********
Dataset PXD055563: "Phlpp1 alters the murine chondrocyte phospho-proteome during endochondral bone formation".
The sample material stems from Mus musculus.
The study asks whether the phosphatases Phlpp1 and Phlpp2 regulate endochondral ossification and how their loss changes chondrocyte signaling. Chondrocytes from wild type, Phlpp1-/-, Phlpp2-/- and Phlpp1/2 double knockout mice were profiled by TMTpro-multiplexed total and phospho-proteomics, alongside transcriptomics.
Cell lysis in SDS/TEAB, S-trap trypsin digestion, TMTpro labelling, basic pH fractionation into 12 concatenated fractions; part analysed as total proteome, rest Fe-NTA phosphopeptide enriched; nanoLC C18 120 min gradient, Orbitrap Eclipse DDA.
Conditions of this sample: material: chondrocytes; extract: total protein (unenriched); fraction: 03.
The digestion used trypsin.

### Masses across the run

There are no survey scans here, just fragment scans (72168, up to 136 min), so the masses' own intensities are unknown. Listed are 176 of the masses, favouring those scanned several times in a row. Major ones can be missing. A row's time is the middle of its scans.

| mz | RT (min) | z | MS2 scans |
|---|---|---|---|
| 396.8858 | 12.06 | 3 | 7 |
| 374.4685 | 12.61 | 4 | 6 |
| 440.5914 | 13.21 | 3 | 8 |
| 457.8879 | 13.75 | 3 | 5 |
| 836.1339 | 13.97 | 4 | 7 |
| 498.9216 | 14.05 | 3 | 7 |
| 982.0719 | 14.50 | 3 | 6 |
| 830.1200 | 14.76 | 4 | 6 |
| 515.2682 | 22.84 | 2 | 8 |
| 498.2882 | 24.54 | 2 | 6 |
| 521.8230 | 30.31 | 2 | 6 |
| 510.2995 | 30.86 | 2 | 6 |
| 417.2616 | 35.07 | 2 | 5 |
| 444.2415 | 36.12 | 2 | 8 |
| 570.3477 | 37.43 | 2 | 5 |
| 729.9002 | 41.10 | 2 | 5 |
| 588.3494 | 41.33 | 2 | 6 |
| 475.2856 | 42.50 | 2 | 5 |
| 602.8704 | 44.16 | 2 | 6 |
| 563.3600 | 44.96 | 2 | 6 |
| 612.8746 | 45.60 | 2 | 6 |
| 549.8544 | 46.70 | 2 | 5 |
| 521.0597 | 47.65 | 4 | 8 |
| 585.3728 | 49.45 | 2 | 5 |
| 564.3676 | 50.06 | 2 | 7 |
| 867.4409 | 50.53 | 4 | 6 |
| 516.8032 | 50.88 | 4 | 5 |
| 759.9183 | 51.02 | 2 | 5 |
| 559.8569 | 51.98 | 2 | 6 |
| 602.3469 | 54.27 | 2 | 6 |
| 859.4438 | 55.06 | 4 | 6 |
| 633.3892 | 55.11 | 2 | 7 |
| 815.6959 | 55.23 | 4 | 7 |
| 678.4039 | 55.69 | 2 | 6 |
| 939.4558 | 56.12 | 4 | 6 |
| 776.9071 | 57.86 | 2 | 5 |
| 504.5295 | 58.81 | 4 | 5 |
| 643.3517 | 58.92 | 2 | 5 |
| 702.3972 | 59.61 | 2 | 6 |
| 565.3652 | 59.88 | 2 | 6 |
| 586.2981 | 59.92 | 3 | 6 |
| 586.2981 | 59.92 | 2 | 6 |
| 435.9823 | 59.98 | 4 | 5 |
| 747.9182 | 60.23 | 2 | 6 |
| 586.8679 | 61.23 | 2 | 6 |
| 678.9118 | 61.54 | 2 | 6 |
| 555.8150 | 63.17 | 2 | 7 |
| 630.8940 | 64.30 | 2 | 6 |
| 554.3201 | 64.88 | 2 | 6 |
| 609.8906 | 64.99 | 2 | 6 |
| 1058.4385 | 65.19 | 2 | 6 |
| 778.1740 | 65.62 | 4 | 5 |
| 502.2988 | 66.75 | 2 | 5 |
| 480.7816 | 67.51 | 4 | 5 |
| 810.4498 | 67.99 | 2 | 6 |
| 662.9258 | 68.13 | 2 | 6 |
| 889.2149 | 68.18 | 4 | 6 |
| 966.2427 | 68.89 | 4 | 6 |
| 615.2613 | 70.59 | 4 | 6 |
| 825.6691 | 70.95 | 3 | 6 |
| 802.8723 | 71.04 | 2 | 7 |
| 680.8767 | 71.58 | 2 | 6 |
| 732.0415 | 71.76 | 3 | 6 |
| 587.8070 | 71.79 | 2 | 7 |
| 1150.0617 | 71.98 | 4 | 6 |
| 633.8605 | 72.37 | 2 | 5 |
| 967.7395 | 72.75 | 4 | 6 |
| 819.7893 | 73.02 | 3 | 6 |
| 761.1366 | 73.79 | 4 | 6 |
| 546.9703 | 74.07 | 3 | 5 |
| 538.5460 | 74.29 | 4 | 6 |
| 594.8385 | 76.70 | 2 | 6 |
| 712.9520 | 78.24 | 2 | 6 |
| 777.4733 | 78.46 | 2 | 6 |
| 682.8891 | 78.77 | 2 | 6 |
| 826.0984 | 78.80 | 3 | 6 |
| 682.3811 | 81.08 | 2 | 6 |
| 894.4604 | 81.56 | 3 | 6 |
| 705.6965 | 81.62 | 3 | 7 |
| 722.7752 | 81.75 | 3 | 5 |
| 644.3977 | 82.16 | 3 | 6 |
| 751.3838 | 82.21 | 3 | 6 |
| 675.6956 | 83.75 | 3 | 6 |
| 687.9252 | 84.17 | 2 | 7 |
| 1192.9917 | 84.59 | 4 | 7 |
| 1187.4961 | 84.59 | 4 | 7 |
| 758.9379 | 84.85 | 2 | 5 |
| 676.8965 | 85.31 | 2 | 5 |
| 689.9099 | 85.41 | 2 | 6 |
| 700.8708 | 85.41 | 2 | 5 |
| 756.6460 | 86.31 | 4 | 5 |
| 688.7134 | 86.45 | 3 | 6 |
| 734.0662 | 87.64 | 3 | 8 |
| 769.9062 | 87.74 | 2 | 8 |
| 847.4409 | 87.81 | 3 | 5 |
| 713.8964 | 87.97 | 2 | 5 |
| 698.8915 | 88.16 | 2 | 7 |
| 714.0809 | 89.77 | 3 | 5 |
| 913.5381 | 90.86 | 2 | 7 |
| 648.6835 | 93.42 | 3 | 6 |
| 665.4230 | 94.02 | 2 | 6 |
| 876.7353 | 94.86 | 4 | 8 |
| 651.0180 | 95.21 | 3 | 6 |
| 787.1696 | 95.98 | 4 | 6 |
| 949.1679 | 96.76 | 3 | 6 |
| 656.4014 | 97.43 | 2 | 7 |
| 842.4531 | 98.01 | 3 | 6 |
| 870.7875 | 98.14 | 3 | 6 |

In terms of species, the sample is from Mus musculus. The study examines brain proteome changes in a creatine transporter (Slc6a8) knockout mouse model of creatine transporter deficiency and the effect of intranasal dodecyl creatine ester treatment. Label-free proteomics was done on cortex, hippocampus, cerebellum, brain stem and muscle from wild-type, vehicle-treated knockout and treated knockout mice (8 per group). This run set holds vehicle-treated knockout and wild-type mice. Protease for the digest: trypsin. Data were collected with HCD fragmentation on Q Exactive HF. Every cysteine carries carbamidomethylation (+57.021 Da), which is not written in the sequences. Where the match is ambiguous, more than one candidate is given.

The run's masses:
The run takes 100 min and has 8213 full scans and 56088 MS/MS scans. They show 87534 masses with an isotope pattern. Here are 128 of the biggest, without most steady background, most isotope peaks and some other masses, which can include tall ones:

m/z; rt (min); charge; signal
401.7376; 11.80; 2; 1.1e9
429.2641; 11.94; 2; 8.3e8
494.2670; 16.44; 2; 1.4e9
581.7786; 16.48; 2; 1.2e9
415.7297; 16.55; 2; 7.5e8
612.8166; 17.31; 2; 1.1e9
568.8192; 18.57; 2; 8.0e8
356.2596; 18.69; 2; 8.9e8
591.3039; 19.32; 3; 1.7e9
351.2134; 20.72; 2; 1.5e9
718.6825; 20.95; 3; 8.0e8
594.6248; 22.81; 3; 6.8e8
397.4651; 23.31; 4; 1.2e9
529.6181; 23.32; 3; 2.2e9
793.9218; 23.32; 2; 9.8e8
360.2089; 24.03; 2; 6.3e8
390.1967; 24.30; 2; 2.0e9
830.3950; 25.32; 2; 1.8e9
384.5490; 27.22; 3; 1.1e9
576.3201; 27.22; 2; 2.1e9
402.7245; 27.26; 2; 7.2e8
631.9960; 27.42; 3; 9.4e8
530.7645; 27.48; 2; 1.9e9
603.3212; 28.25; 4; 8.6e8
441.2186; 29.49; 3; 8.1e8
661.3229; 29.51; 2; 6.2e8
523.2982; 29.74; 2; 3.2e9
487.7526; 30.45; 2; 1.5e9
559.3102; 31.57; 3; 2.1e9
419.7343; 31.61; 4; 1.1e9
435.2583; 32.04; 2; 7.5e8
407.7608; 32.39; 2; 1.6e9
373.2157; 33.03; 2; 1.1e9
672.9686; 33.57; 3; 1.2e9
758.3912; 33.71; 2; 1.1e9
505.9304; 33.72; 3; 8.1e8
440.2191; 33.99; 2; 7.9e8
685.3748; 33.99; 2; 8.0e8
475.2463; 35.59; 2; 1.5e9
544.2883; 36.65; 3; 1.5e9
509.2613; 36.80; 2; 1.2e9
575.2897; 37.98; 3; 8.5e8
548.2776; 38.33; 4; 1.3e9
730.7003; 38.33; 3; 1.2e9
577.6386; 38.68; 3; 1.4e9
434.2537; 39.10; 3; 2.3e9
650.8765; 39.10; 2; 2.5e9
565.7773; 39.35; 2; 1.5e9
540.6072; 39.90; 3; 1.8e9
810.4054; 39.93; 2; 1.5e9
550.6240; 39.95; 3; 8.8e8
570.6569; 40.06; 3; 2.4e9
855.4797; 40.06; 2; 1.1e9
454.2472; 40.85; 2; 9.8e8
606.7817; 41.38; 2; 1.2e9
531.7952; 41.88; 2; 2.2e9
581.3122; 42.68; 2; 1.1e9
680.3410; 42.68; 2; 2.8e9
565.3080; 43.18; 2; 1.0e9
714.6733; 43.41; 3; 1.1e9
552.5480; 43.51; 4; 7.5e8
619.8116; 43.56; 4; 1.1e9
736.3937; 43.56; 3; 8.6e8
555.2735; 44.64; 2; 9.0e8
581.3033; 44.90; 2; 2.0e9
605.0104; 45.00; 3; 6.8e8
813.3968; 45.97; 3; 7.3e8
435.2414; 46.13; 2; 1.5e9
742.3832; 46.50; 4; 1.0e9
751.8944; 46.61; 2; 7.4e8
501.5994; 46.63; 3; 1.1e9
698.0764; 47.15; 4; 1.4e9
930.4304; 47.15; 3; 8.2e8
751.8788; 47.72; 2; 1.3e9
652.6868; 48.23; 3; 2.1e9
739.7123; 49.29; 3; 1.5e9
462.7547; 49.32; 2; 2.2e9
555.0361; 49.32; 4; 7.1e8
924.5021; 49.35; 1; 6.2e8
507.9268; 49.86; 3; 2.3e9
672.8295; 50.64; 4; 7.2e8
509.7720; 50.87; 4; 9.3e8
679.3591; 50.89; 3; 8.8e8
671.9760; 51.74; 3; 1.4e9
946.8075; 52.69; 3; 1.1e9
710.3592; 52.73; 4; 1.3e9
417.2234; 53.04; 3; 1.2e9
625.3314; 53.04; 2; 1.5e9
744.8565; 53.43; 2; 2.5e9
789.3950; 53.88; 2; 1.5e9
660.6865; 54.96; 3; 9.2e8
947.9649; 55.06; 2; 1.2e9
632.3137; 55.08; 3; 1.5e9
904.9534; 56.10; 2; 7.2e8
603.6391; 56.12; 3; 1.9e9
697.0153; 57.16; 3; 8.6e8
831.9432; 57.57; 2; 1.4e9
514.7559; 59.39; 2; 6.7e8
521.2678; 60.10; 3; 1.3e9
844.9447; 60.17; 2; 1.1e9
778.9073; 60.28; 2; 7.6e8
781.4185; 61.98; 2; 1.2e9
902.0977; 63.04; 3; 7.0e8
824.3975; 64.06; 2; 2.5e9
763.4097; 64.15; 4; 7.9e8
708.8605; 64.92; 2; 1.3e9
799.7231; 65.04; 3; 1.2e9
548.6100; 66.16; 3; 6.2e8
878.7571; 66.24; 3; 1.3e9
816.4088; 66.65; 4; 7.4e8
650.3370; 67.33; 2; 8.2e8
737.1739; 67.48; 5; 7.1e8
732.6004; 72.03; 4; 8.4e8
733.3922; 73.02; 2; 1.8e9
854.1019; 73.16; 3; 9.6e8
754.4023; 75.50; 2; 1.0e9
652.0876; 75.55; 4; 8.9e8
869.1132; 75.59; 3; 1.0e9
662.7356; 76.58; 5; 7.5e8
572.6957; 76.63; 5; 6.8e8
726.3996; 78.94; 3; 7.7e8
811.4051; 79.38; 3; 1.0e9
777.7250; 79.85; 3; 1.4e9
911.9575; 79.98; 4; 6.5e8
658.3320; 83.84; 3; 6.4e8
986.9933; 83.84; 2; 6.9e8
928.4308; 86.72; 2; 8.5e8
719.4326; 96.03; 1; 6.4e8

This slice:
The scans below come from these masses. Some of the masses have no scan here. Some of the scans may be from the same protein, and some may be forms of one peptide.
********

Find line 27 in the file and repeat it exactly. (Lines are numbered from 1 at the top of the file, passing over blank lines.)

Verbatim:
| 588.3494 | 41.33 | 2 | 6 |